This week’s must read: Climate report contradicts statements made by president, administration (Business Insider)
This week’s must watch: George Shultz is worried about two issuesnuclear weapons and climate change (CNN)
This week’s must listen: Katharine Hayhoe gives advice on how to talk about climate change (fast forward to 6:40 if you don’t want all the top news from nature’s frontlines)
This week in climate change, a 600-page Congressionally mandated report drafted by scientists from 13 federal agencies concludes the U.S. is already experiencing the negative impacts of climate change. The report, which is part of the National Climate Assessment, calls the long-term evidence that global warming is being driven by human activities “unambiguous.” Hayhoe posted this summary:
Our 600 page climate report in one tweet:
And the window of time to prevent dangerous impacts is closing fast
Katharine Hayhoe (@KHayhoe) August 11, 2017
The entire draft report is linked here. The report awaits final approval by President Trump.
In other news:
Gone with the Wind: In an op-ed in The Hill, Republican Gov. Kim Reynolds touted Iowa as a “red state with a blueprint for the United States’ next steps” on renewable energy. “Last year, nearly 37 percent of Iowa’s power came from wind. Wind energy brings 9,000 jobs and more than $13.5 billion in investmentsand we’ve done it all without sacrificing price or reliability,” she writes. “In fact, Iowa has the most reliable electric grid in the country, and the average energy cost for all sectors here is the sixth cheapest in the nation.” She goes on to cite the wind energy statistics in other red states like Texas and South Dakota.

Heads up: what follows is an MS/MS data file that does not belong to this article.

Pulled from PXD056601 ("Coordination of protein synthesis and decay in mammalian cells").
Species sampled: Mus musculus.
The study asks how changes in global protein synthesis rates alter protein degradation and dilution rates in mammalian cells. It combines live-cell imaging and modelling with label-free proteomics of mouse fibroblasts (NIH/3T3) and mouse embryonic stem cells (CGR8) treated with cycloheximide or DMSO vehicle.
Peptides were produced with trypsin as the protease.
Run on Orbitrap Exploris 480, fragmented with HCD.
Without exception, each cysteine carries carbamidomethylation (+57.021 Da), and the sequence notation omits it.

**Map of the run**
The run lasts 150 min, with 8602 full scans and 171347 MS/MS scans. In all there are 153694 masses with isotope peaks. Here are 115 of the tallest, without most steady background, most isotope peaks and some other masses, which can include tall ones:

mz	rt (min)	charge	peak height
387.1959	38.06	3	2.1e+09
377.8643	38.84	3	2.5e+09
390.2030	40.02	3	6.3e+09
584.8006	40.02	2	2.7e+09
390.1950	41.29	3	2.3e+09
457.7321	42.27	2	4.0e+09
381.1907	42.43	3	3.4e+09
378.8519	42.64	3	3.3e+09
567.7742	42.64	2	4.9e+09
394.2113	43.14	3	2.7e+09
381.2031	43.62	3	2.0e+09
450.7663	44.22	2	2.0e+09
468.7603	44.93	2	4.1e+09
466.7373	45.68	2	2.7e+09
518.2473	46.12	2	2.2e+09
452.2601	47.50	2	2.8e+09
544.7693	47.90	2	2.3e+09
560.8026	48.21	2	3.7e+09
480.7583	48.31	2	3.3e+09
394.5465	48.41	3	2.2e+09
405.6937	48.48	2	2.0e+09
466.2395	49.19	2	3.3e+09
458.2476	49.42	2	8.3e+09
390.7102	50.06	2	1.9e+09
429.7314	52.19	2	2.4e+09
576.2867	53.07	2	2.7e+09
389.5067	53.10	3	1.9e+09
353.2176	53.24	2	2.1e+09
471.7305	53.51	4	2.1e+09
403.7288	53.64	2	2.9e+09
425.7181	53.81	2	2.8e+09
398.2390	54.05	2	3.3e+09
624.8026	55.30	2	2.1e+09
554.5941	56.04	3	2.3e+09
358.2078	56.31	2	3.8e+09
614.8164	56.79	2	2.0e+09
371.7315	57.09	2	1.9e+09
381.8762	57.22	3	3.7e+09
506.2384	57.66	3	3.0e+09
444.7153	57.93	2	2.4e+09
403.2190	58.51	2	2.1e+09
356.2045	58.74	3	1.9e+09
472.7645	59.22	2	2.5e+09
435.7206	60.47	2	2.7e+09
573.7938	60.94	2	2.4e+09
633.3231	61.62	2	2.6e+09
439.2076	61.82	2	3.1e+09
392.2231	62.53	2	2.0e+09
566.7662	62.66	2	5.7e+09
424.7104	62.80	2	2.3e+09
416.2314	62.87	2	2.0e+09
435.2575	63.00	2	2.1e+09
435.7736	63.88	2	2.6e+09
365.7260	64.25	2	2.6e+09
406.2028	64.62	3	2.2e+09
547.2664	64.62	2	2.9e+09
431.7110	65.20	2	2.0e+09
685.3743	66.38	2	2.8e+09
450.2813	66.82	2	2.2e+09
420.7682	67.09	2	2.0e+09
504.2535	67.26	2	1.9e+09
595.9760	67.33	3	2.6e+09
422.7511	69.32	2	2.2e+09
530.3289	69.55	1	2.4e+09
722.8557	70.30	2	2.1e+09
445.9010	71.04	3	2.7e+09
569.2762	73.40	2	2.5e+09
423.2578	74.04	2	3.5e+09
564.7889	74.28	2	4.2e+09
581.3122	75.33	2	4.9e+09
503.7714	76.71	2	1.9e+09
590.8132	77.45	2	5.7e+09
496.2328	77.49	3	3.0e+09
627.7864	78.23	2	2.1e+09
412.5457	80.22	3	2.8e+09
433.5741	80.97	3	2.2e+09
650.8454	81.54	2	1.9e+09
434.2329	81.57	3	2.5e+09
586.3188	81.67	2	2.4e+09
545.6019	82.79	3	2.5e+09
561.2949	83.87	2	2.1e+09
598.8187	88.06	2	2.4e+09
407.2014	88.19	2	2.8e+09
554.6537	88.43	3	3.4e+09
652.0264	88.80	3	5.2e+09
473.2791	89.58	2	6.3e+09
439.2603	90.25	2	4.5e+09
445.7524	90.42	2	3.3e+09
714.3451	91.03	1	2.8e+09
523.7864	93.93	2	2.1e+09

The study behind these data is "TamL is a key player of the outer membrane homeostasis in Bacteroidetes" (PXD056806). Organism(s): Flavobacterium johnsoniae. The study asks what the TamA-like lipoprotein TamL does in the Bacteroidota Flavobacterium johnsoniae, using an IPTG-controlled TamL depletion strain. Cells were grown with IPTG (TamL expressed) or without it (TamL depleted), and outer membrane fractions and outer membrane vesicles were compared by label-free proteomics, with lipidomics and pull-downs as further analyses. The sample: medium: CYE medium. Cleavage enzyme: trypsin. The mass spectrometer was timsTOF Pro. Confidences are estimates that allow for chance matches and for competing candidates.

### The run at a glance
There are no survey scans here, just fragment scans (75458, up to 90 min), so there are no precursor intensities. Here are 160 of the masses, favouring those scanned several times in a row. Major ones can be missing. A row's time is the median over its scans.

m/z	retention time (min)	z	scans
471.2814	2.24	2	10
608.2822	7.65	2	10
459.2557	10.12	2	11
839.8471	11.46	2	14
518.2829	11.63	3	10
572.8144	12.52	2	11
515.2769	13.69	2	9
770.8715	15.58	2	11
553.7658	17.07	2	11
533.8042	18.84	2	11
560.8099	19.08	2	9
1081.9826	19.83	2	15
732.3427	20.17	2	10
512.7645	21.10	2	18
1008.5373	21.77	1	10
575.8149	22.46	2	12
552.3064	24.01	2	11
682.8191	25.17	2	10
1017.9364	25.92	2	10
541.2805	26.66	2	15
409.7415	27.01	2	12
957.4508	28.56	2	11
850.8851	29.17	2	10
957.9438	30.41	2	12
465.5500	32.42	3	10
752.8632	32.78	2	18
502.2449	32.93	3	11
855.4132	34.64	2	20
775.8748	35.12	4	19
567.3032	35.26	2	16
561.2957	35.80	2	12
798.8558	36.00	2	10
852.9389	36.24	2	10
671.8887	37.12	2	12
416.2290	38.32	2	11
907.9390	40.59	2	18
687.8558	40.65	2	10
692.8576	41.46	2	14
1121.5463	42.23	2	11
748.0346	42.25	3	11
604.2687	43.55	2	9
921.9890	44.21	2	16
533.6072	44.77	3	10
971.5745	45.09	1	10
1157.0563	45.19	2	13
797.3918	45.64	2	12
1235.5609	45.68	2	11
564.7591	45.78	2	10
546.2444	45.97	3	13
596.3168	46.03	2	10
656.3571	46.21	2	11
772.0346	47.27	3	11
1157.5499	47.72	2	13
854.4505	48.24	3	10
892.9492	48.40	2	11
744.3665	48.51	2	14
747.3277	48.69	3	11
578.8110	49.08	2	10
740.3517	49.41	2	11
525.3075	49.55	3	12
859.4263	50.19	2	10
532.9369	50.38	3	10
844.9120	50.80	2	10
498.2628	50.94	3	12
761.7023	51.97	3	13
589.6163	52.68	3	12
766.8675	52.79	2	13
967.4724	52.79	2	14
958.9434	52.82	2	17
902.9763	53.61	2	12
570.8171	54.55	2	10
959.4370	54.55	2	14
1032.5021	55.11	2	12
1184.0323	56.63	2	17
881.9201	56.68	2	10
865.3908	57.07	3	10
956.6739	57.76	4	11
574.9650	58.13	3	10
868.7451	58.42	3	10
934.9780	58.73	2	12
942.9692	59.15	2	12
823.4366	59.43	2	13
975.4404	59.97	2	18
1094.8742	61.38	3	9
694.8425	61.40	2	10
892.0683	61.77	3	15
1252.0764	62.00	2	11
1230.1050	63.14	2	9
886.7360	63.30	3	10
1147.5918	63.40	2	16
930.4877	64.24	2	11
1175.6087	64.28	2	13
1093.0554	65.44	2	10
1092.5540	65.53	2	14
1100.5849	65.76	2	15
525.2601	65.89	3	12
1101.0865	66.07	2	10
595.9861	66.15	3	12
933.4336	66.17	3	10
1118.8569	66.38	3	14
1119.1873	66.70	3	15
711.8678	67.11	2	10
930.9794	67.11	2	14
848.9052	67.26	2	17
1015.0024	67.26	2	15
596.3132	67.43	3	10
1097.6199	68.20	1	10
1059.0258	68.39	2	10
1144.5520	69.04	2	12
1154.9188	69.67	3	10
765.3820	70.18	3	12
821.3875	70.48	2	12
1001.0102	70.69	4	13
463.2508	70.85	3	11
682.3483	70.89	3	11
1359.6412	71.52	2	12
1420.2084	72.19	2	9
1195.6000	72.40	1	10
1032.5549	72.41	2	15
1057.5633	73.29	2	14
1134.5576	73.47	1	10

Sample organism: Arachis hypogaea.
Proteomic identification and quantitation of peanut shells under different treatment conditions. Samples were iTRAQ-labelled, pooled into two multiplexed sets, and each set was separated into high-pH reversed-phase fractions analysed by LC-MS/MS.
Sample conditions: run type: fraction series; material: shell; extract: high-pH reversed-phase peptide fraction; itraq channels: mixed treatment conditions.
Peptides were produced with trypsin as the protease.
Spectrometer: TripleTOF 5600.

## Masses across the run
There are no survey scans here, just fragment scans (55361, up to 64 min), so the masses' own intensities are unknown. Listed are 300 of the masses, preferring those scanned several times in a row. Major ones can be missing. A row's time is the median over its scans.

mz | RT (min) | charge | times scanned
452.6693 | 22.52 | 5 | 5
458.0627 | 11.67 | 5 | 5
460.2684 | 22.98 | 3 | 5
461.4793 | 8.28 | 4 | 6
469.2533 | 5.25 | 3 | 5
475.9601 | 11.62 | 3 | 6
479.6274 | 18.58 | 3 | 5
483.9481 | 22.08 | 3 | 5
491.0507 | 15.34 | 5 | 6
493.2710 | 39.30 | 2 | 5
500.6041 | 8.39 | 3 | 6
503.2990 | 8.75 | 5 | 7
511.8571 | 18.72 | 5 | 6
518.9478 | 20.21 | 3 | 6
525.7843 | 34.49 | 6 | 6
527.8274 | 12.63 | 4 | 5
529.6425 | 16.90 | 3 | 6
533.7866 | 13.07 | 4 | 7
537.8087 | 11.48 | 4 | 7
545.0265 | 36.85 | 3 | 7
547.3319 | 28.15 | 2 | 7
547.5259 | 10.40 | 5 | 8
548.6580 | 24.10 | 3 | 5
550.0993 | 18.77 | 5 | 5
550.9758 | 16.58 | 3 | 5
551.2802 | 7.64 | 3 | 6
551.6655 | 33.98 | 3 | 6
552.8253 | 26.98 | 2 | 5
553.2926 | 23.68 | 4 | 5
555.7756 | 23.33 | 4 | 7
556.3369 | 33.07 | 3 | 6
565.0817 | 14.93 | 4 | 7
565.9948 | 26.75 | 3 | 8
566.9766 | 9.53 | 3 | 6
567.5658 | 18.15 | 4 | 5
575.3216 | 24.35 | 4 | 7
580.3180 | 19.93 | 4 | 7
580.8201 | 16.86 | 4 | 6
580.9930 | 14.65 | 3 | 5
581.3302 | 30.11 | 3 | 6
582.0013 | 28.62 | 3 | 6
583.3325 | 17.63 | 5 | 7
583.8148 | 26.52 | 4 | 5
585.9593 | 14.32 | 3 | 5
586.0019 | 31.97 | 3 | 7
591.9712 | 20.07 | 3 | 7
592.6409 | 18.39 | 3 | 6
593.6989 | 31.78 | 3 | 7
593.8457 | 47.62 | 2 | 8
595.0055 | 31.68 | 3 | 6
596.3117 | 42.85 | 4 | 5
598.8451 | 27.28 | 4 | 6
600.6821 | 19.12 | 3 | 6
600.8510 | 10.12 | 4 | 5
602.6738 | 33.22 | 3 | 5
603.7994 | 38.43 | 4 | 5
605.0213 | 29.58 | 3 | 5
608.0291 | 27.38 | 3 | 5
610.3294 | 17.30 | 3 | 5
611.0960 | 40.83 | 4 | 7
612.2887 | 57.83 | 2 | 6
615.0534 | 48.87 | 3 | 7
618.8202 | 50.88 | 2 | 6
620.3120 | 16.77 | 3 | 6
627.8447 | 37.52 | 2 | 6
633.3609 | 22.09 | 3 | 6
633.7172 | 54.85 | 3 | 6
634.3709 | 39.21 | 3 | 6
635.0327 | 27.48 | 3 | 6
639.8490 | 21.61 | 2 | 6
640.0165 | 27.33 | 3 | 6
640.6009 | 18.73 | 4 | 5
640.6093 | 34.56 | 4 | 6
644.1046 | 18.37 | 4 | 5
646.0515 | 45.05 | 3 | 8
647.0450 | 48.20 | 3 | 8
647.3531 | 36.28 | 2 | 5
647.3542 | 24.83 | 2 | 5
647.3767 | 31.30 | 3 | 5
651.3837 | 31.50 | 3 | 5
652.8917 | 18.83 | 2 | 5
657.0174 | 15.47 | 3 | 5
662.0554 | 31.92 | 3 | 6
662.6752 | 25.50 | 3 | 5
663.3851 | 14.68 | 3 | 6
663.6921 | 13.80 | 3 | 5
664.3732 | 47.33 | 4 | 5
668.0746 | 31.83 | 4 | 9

#ThatGreenville: Greenville, South Carolina Mayor Knox White, who signed his city onto the Paris Climate Agreement, said Greenville spends about a million dollars a year to encourage residents to walk or bike over driving for short trips. He also highlighted the neighborhood trolley that travels in and out of the downtown area to “encourage people not to use their car on weekends.” Efforts to make Greenville more environmentally friendly align with the mission to create jobs and attract more businesses. “We think we prove again and again that being attentive to green space and the environment is good for economic development,” the mayor said.
Climate jester: The Administration at large is this week’s climate jester. Between the official letter from the State Department notifying the U.N. of the United States’ intention to withdraw from Paris (and issuing talking points to envoys, encouraging vague responses to climate questions) to reports that U.S. Department of Agriculture staff have been instructed to use the phrase “extreme weather” for “climate change.” While insiders report President Trump will not try to stifle the unpublished National Climate Assessment report, the Administration’s to-date lackluster sense of urgency underscores their lack of commitment to addressing this pressing issue.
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